Traditional Science, Quantum Physics, and Simulated Worlds

In my last article, it may have seemed like I was against science or at least against modern science. That is far from the case. I like science a lot. If it were not for science, I would not be at my computer writing this article. The natural world is an extremely fascinating place, and I am glad that there are people researching and teaching us about it.

What I do have difficulty with is the modern philosophy surrounding science. Science, or the study of the natural world, has been around at least as as far back as we have written records, and most likely had been around long before that. I have written articles discussing Traditional Science and how it is different than Modern Science, but in a very real sense, science is just science. If an atheist scientist, a Christian scientist, a Muslim scientist, or a Jewish scientist mix the same chemicals together, they will all get the same results. Eratosthenes of Cyrene was able to calculate the circumference of the Earth as far back as the 3rd Century B.C.E., and his calculation was in error by about 10 to 15%, depending on the value of the stade, the ancient unit of measurement he used. Yet, in 2012, when the modern scientist, Anthony Abreu Mora, used Eratosthenes’ formula with more accurate data, his result was in error by only 0.16%.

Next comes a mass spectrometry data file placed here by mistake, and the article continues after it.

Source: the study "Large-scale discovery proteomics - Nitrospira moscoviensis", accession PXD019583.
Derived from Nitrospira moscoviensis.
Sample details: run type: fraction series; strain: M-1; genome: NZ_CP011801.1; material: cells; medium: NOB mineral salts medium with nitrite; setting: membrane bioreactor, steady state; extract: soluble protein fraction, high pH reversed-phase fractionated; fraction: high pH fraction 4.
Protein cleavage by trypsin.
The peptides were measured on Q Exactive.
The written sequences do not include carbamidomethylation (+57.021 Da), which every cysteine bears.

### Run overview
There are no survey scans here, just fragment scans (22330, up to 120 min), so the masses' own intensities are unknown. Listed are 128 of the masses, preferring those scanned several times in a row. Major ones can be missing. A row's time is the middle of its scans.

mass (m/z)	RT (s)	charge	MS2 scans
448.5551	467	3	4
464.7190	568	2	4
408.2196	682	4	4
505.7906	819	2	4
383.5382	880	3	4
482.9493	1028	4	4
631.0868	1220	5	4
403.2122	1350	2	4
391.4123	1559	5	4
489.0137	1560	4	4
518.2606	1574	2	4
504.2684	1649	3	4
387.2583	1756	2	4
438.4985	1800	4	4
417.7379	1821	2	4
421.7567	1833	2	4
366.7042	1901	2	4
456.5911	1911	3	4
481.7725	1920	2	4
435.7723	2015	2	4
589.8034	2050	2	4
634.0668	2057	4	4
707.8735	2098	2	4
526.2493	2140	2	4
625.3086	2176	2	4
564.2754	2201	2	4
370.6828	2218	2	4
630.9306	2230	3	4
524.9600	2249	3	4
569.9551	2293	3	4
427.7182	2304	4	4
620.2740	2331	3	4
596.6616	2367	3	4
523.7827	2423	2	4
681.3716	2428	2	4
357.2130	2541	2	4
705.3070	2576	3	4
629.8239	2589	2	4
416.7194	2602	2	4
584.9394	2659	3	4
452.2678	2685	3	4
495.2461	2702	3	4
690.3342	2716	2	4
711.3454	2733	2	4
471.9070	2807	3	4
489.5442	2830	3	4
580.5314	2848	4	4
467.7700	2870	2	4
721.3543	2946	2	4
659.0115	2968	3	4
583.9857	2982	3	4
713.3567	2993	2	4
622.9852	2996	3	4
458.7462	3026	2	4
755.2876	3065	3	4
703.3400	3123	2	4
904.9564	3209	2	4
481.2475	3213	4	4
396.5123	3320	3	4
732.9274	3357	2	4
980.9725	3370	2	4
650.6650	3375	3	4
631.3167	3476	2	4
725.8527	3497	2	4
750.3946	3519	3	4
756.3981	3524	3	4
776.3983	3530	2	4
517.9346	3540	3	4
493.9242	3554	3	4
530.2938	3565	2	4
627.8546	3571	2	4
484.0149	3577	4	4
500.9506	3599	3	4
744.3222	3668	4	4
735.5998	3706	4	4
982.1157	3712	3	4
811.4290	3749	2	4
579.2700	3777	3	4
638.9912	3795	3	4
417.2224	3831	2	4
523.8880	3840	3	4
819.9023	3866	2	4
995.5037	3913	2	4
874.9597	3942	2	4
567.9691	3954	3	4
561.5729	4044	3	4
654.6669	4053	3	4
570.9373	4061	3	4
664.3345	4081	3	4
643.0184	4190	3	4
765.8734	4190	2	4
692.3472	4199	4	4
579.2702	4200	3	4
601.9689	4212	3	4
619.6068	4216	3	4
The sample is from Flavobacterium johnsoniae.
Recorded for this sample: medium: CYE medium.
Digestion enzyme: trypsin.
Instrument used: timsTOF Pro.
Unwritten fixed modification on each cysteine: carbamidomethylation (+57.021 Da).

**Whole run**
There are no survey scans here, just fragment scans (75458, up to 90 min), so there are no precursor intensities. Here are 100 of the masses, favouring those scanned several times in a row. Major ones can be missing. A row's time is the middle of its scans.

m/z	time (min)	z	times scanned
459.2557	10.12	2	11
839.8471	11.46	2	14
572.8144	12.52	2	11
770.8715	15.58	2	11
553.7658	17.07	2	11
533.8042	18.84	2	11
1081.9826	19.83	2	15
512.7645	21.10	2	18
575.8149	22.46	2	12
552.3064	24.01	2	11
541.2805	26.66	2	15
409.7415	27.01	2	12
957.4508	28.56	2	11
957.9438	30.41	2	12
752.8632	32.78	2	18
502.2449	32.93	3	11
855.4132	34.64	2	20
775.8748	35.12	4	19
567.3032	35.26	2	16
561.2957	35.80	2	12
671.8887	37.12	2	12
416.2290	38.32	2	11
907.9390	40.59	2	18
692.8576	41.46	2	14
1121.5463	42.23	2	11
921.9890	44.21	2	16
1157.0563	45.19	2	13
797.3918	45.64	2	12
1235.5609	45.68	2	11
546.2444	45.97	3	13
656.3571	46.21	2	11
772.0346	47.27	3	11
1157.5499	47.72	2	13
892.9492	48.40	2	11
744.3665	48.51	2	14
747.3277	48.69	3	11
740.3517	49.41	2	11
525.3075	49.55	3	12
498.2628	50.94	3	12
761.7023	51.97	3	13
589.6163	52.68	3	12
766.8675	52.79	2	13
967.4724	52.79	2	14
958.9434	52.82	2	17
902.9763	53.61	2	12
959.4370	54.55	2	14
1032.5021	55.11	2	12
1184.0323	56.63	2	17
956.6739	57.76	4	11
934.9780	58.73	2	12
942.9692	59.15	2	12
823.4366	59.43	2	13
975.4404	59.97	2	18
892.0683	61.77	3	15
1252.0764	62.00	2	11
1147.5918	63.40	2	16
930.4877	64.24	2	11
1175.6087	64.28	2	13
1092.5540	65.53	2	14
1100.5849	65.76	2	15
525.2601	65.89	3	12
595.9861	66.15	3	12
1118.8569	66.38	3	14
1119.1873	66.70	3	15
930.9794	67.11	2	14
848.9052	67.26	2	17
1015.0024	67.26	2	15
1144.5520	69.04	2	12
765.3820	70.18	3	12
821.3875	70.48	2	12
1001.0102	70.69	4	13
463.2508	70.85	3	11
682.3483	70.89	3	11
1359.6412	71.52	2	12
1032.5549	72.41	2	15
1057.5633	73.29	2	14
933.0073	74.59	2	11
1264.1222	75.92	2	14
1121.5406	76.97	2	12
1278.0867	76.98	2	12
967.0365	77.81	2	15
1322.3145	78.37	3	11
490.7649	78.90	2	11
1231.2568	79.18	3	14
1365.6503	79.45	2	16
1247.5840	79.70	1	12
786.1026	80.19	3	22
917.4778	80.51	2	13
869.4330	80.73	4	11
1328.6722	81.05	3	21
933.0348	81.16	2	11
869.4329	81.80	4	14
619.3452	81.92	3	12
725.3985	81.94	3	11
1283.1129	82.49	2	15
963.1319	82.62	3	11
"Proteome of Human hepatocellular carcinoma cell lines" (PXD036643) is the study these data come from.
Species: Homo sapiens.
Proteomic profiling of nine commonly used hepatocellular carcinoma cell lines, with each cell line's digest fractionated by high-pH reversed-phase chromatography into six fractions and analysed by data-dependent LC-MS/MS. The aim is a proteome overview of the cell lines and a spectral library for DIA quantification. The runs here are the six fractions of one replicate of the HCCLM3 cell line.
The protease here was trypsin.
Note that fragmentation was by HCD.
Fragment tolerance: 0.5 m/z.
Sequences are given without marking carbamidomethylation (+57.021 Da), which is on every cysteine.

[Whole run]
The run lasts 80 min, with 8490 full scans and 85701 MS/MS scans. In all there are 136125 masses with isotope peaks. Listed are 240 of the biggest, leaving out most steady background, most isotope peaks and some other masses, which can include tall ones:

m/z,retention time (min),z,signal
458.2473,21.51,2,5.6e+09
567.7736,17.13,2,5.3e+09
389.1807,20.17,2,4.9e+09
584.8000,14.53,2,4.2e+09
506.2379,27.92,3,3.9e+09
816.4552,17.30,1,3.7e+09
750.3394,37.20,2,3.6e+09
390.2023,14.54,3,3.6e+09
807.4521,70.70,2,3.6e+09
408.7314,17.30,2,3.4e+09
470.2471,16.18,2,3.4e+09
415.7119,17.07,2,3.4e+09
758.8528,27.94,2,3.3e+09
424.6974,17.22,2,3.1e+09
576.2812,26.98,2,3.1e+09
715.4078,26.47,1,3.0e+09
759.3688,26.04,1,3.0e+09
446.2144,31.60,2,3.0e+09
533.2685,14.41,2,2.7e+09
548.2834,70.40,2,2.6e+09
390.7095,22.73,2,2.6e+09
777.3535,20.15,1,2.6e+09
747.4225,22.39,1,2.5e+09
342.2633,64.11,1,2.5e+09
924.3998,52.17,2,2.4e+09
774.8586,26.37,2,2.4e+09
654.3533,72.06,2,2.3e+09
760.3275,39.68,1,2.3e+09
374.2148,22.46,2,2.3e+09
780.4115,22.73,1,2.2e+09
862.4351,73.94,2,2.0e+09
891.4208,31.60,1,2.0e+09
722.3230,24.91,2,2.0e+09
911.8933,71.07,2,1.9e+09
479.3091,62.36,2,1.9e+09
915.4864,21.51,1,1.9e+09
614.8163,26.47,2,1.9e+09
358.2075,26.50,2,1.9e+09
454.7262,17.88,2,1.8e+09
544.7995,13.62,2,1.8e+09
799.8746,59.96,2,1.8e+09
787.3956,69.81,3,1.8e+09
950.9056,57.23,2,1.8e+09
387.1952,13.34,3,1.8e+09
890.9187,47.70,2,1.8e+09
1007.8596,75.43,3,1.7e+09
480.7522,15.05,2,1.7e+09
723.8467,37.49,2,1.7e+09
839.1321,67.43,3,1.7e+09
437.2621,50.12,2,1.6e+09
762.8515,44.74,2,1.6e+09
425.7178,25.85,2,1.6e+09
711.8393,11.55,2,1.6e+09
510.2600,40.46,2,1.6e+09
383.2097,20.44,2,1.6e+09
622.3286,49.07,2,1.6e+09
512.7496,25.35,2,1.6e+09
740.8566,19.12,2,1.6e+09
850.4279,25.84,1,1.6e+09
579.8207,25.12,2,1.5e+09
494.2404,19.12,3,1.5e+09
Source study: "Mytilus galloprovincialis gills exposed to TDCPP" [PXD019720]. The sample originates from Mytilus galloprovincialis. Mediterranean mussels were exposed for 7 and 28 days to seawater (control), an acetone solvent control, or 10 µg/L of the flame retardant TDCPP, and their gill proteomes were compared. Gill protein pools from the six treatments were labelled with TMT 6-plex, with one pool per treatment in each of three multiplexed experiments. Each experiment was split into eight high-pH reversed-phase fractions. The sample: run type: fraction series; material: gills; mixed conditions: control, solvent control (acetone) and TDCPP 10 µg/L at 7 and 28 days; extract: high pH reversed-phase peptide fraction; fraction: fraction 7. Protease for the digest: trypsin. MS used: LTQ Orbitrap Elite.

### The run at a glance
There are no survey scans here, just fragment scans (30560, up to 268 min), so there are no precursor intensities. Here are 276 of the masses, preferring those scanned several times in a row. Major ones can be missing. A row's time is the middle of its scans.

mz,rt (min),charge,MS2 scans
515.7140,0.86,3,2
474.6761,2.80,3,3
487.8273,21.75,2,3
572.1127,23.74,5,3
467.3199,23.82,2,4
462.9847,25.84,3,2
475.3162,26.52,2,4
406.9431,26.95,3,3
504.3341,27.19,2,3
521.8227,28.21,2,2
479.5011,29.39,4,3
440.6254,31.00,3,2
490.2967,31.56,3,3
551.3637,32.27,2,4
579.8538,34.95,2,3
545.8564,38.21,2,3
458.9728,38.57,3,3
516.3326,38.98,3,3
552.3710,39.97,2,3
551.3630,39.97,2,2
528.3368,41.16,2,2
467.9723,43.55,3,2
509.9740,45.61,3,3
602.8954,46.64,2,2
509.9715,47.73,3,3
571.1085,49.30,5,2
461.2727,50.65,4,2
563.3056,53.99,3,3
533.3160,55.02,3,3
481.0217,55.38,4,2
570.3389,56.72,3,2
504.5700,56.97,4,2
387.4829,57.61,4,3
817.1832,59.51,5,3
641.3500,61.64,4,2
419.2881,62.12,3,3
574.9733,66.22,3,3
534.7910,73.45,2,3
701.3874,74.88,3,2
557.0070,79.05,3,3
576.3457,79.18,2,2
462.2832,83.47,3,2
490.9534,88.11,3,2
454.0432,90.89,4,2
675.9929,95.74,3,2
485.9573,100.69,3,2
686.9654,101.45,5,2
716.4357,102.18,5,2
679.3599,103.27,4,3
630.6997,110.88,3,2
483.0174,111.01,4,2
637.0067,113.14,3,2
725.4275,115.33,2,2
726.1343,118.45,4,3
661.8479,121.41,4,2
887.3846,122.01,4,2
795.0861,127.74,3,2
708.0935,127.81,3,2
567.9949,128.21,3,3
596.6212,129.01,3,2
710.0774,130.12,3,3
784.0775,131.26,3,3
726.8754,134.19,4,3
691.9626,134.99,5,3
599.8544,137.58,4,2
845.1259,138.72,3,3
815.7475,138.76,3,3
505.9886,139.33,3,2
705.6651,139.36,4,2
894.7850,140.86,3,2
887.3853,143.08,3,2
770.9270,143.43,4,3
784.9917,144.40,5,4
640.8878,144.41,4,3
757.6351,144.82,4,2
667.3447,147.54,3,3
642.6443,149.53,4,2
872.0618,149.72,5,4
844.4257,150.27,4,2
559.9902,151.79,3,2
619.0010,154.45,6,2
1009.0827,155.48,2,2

Rather than using the terms Traditional Science and Modern Science, it would probably be more accurate to say Traditional Philosophy and Modern Philosophy. It is from philosophy that the rules for how science is practiced and the beliefs about what science can tell us are derived. The philosophy surrounding science has undergone vast changes over the centuries.

Traditional/Platonic Thought

Let us start by looking at Traditional Philosophy as transmitted to us by Plato. While this philosophy is often called Platonian, Plato did not claim to be its originator. Plato said that he was transmitting what he had learned from his teacher, Socrates, who in turn said that he was transmitting wisdom from his own teachers.

Traditional Thought

In Traditional thought, as transmitted by Plato, there is Fundamental Truth. This Truth lies outside of the world. We learn about Truth through revealed knowledge and through our intuition. Revealed knowledge is knowledge that is given to us from outside of the world. An example of revealed knowledge is the astrological axiom, “as above, so below.” This came from the Emerald Tablet of Hermes Trismegistus. The intuition referred to is not the lunar faculty that is often called intuition in the modern world, but the solar faculty that comes from our Heart.

When investigating the natural world, or engaging in scientific inquiry, it is permissible, and indeed, desirable, to use knowledge of Fundamental Truth obtained by revelation or intuition in interpreting the results of such inquiry. On the other hand, it is not permissible to use the results of scientific inquiry as knowledge of Fundamental Truth. If the results of scientific inquiry conflicted with knowledge of Fundamental Truth, that was to be expected. Fundamental Truth belonged to the perfect world of the Divine. Scientific inquiry merely revealed facts about the imperfect world of flux and change.

Aristotelian Thought

While Plato claimed to be merely transmitting knowledge from his teachers, his student, Aristotle departed from his teachings in significant ways.